Background Despite the interest in validating ultrasound (US) as an outcome measure in rheumatology, progress has been achieved only in defining the pathological US abnormalities associated with rheumatoid arthritis (RA). A recent review of US studies in osteoarthritis (OA) showed very limited data about hand OA (1). Patients with OA have been previously described as having synovial thickening (SH), erosions, osteophytes and rarely positive Power Doppler (PD) signal on US examination (2). These findings suggest a possible overlap between US features of hand OA and RA.
Objectives This study aimed to investigate the usefulness of a standardised US examination protocol for hand joints in differentiating subclinical RA from OA, in patients with equivocal clinical examination. In addition, we explored which simplified hand US scores perform better for every disease taken separately.
Methods A retrospective, observational study was conducted in patients with inflammatory hand joint pains referred to the US clinic with suspected subclinical inflammation. We compared patients with established RA (n=224) and hand OA (n=73), with respect of several demographic, clinical, laboratory and US parameters. We used a 22 hand joint US examination protocol (wrists, metacarpophalangeal and proximal interphalangeal joints bilaterally - OMERACT scoring system) for all patients, and compared it with a range of smaller, pre-defined US joint scores.
Results Significant statistical differences were found for age at the time of scan, US parameters and clinical examination between the two groups. Subclinical joint inflammation in the context of equivocal clinical examination was found in 9.6% OA patients compared to 46.4% in RA (p<0.05). The comparison between several joint scores in OA patients suggested that for detecting subclinical inflammation, multiple finger joints should be examined (20 joint score, comprising MCPs and PIPs was significantly more informative than the 12, 10 and 4 joint scores, (p<0.05)), whereas in RA, the 4 joint scores (assessing wrists and MCP 5 or MCP 2 and 3 bilaterally) detected inflammation just as well as the 22 joint score (p<0.05).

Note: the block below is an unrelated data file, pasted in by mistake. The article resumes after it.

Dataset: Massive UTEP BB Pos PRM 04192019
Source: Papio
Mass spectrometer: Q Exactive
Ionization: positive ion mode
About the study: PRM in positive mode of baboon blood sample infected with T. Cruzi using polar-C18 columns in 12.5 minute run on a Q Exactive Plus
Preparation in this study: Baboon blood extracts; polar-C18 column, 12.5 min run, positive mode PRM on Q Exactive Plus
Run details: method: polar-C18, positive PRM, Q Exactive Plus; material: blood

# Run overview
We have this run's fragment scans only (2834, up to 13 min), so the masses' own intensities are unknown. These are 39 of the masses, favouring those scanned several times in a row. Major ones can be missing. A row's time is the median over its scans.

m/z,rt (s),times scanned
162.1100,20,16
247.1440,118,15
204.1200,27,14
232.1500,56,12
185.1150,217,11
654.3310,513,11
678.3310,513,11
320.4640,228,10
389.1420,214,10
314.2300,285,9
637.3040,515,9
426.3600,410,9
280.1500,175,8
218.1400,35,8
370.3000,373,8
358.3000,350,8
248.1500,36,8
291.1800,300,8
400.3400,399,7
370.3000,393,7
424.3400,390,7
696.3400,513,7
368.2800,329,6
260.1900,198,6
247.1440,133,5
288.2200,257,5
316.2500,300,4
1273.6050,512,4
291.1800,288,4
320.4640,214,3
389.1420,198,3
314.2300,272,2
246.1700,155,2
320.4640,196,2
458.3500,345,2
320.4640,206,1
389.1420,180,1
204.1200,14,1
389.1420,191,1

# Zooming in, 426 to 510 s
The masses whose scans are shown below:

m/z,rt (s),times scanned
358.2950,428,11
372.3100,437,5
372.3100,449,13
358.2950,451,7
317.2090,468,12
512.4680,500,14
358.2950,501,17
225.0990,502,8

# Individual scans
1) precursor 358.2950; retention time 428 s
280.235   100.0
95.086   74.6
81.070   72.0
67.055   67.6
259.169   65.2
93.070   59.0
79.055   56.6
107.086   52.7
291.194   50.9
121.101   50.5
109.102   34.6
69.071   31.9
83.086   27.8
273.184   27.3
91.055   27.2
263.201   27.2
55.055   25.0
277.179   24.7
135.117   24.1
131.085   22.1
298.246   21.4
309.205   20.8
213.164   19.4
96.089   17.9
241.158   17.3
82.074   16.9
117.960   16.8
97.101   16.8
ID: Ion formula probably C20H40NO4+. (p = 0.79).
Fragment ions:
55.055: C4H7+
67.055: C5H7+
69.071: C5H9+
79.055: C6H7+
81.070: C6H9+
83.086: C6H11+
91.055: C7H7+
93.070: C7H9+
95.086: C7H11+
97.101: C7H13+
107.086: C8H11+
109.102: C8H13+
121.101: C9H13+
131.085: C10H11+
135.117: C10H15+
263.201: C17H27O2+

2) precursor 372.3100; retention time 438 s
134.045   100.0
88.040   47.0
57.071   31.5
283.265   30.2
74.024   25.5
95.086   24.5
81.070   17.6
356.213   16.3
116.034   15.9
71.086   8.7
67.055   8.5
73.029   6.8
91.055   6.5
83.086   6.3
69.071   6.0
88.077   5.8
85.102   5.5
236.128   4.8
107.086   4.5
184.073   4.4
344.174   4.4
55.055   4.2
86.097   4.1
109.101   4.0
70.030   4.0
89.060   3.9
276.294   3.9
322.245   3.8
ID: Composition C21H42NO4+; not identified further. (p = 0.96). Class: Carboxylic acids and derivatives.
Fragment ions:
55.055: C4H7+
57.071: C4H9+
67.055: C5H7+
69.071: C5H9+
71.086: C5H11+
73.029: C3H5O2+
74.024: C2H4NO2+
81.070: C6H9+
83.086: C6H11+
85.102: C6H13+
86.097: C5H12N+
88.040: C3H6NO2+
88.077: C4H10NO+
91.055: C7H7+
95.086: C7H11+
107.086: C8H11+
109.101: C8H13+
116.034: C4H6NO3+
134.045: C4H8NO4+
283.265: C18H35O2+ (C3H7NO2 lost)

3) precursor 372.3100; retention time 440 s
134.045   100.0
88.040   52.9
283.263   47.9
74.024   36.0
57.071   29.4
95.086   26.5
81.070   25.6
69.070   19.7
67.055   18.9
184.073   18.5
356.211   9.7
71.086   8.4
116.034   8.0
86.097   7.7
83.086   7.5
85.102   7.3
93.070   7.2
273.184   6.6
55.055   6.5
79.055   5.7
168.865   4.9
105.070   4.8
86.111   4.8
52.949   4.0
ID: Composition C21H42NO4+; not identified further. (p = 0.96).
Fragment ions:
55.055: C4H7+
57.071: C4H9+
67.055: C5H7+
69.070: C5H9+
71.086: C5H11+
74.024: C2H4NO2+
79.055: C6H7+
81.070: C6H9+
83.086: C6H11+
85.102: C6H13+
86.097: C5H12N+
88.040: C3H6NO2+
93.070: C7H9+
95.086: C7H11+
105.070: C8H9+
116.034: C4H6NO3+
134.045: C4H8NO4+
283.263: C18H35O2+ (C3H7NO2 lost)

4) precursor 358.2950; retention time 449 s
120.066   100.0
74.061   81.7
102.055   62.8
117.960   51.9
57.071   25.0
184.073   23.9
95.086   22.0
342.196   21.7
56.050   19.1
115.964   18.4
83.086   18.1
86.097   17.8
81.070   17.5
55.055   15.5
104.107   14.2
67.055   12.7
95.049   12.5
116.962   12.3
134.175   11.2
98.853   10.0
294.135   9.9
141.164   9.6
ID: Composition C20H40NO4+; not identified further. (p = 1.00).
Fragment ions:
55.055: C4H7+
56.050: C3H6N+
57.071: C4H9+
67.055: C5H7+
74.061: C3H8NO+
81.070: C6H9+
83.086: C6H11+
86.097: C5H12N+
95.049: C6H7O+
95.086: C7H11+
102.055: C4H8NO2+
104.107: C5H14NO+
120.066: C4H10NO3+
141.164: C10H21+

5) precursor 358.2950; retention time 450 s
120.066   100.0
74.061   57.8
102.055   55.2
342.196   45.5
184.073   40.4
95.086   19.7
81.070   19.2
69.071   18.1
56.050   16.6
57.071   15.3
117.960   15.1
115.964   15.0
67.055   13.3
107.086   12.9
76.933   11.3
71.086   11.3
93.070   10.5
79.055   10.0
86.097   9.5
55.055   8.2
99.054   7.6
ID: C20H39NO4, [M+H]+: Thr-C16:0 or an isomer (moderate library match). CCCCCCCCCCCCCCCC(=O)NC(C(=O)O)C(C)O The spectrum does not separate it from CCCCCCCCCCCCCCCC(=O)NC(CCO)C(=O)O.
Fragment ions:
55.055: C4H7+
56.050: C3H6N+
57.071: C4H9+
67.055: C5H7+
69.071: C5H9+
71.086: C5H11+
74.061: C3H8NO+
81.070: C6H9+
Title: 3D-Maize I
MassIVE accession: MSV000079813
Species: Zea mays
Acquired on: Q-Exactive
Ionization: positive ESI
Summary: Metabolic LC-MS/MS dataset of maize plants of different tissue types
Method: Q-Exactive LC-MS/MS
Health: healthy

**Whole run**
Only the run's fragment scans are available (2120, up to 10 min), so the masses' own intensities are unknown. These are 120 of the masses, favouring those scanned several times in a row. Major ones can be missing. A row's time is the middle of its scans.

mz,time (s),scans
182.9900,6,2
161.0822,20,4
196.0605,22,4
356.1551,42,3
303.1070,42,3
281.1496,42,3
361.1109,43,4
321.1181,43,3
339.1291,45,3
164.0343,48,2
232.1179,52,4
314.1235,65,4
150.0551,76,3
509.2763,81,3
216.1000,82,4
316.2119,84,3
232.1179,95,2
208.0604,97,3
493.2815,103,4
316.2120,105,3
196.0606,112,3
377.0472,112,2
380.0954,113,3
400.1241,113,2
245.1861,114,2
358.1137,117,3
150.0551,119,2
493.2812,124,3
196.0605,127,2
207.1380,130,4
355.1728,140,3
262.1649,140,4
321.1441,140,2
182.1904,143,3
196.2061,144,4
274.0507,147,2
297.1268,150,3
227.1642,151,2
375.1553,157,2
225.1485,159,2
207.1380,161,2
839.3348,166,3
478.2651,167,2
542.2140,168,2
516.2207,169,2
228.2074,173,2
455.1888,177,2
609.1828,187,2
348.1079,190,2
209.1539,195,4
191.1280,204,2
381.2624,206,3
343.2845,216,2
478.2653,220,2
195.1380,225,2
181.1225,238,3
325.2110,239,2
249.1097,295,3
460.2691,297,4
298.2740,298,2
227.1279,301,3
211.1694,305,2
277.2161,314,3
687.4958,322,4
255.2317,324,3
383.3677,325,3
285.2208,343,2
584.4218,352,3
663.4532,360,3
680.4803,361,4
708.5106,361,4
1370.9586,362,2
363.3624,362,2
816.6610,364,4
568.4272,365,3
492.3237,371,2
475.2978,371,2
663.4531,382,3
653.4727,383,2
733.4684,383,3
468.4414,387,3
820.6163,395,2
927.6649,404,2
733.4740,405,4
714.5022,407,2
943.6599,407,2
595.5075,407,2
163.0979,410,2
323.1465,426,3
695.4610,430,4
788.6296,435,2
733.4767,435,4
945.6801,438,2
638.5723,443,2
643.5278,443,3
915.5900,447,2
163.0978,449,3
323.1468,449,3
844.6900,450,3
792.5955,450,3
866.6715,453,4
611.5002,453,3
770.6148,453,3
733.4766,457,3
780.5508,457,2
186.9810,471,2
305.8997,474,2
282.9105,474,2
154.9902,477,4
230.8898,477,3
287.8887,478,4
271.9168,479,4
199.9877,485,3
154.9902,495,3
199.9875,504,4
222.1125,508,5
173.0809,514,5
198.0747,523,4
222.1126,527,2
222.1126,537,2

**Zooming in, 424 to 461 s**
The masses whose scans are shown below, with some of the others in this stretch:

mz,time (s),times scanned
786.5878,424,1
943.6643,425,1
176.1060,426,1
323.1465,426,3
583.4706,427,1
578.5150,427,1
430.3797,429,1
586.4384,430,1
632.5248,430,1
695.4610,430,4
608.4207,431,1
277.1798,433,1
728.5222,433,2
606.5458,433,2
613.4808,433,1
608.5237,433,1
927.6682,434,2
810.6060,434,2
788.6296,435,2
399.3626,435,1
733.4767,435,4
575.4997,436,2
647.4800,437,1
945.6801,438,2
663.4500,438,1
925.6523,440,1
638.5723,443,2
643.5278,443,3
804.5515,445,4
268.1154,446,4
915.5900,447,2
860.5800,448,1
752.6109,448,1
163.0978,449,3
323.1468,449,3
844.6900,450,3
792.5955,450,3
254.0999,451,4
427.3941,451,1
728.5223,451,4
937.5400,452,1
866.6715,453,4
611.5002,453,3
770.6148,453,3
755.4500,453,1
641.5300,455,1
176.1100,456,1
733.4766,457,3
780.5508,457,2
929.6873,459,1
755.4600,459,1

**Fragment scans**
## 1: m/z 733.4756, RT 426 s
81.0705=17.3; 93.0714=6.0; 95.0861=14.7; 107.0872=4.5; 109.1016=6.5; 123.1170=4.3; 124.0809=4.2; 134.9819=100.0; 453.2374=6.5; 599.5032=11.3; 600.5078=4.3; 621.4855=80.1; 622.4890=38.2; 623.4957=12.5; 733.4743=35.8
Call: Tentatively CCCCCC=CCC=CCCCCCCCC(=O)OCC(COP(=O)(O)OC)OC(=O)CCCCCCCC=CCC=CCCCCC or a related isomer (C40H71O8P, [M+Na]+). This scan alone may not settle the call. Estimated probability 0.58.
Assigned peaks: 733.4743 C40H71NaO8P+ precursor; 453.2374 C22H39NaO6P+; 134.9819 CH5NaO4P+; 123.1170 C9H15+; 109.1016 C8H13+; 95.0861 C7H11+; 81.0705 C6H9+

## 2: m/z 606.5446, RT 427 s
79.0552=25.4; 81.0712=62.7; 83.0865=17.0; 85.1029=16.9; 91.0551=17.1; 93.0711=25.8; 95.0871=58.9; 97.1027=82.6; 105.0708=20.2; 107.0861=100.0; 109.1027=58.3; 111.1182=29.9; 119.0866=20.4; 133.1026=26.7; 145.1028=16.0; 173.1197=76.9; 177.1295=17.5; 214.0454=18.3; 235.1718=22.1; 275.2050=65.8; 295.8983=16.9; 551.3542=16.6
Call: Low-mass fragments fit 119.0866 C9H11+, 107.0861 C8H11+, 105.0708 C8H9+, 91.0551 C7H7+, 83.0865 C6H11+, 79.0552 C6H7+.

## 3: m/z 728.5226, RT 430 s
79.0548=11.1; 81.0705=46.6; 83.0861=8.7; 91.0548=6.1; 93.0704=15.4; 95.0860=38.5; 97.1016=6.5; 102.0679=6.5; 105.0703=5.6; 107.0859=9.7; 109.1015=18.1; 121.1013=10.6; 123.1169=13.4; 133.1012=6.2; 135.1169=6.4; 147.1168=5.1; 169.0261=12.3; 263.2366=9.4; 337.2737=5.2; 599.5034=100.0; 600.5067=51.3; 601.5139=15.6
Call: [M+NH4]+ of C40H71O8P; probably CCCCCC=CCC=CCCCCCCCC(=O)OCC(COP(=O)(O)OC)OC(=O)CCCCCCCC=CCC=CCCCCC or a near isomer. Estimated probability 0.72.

Conclusions Our study findings reflected differences between the incidence and characteristics of subclinical inflammation in patients with RA and OA. The attractiveness of using US scores assessing a smaller number of joints may pose limitations, despite being of benefit in a time-constrained clinical setting. Our study assessed comparatively the utility of several US hand scores, however, further research is need to validate their use in practice.
Keen HI, Wakefield RJ, Conaghan PG. A systematic review of ultrasonography in osteoarthritis. Annals of the rheumatic diseases. 2009;68(5):611–9.
Vlychou M, Koutroumpas A, Malizos K, Sakkas LI. Ultrasonographic evidence of inflammation is frequent in hands of patients with erosive osteoarthritis. Osteoarthritis and cartilage/OARS, Osteoarthritis Research Society. 2009;17(10):1283–7.
Disclosure of Interest None declared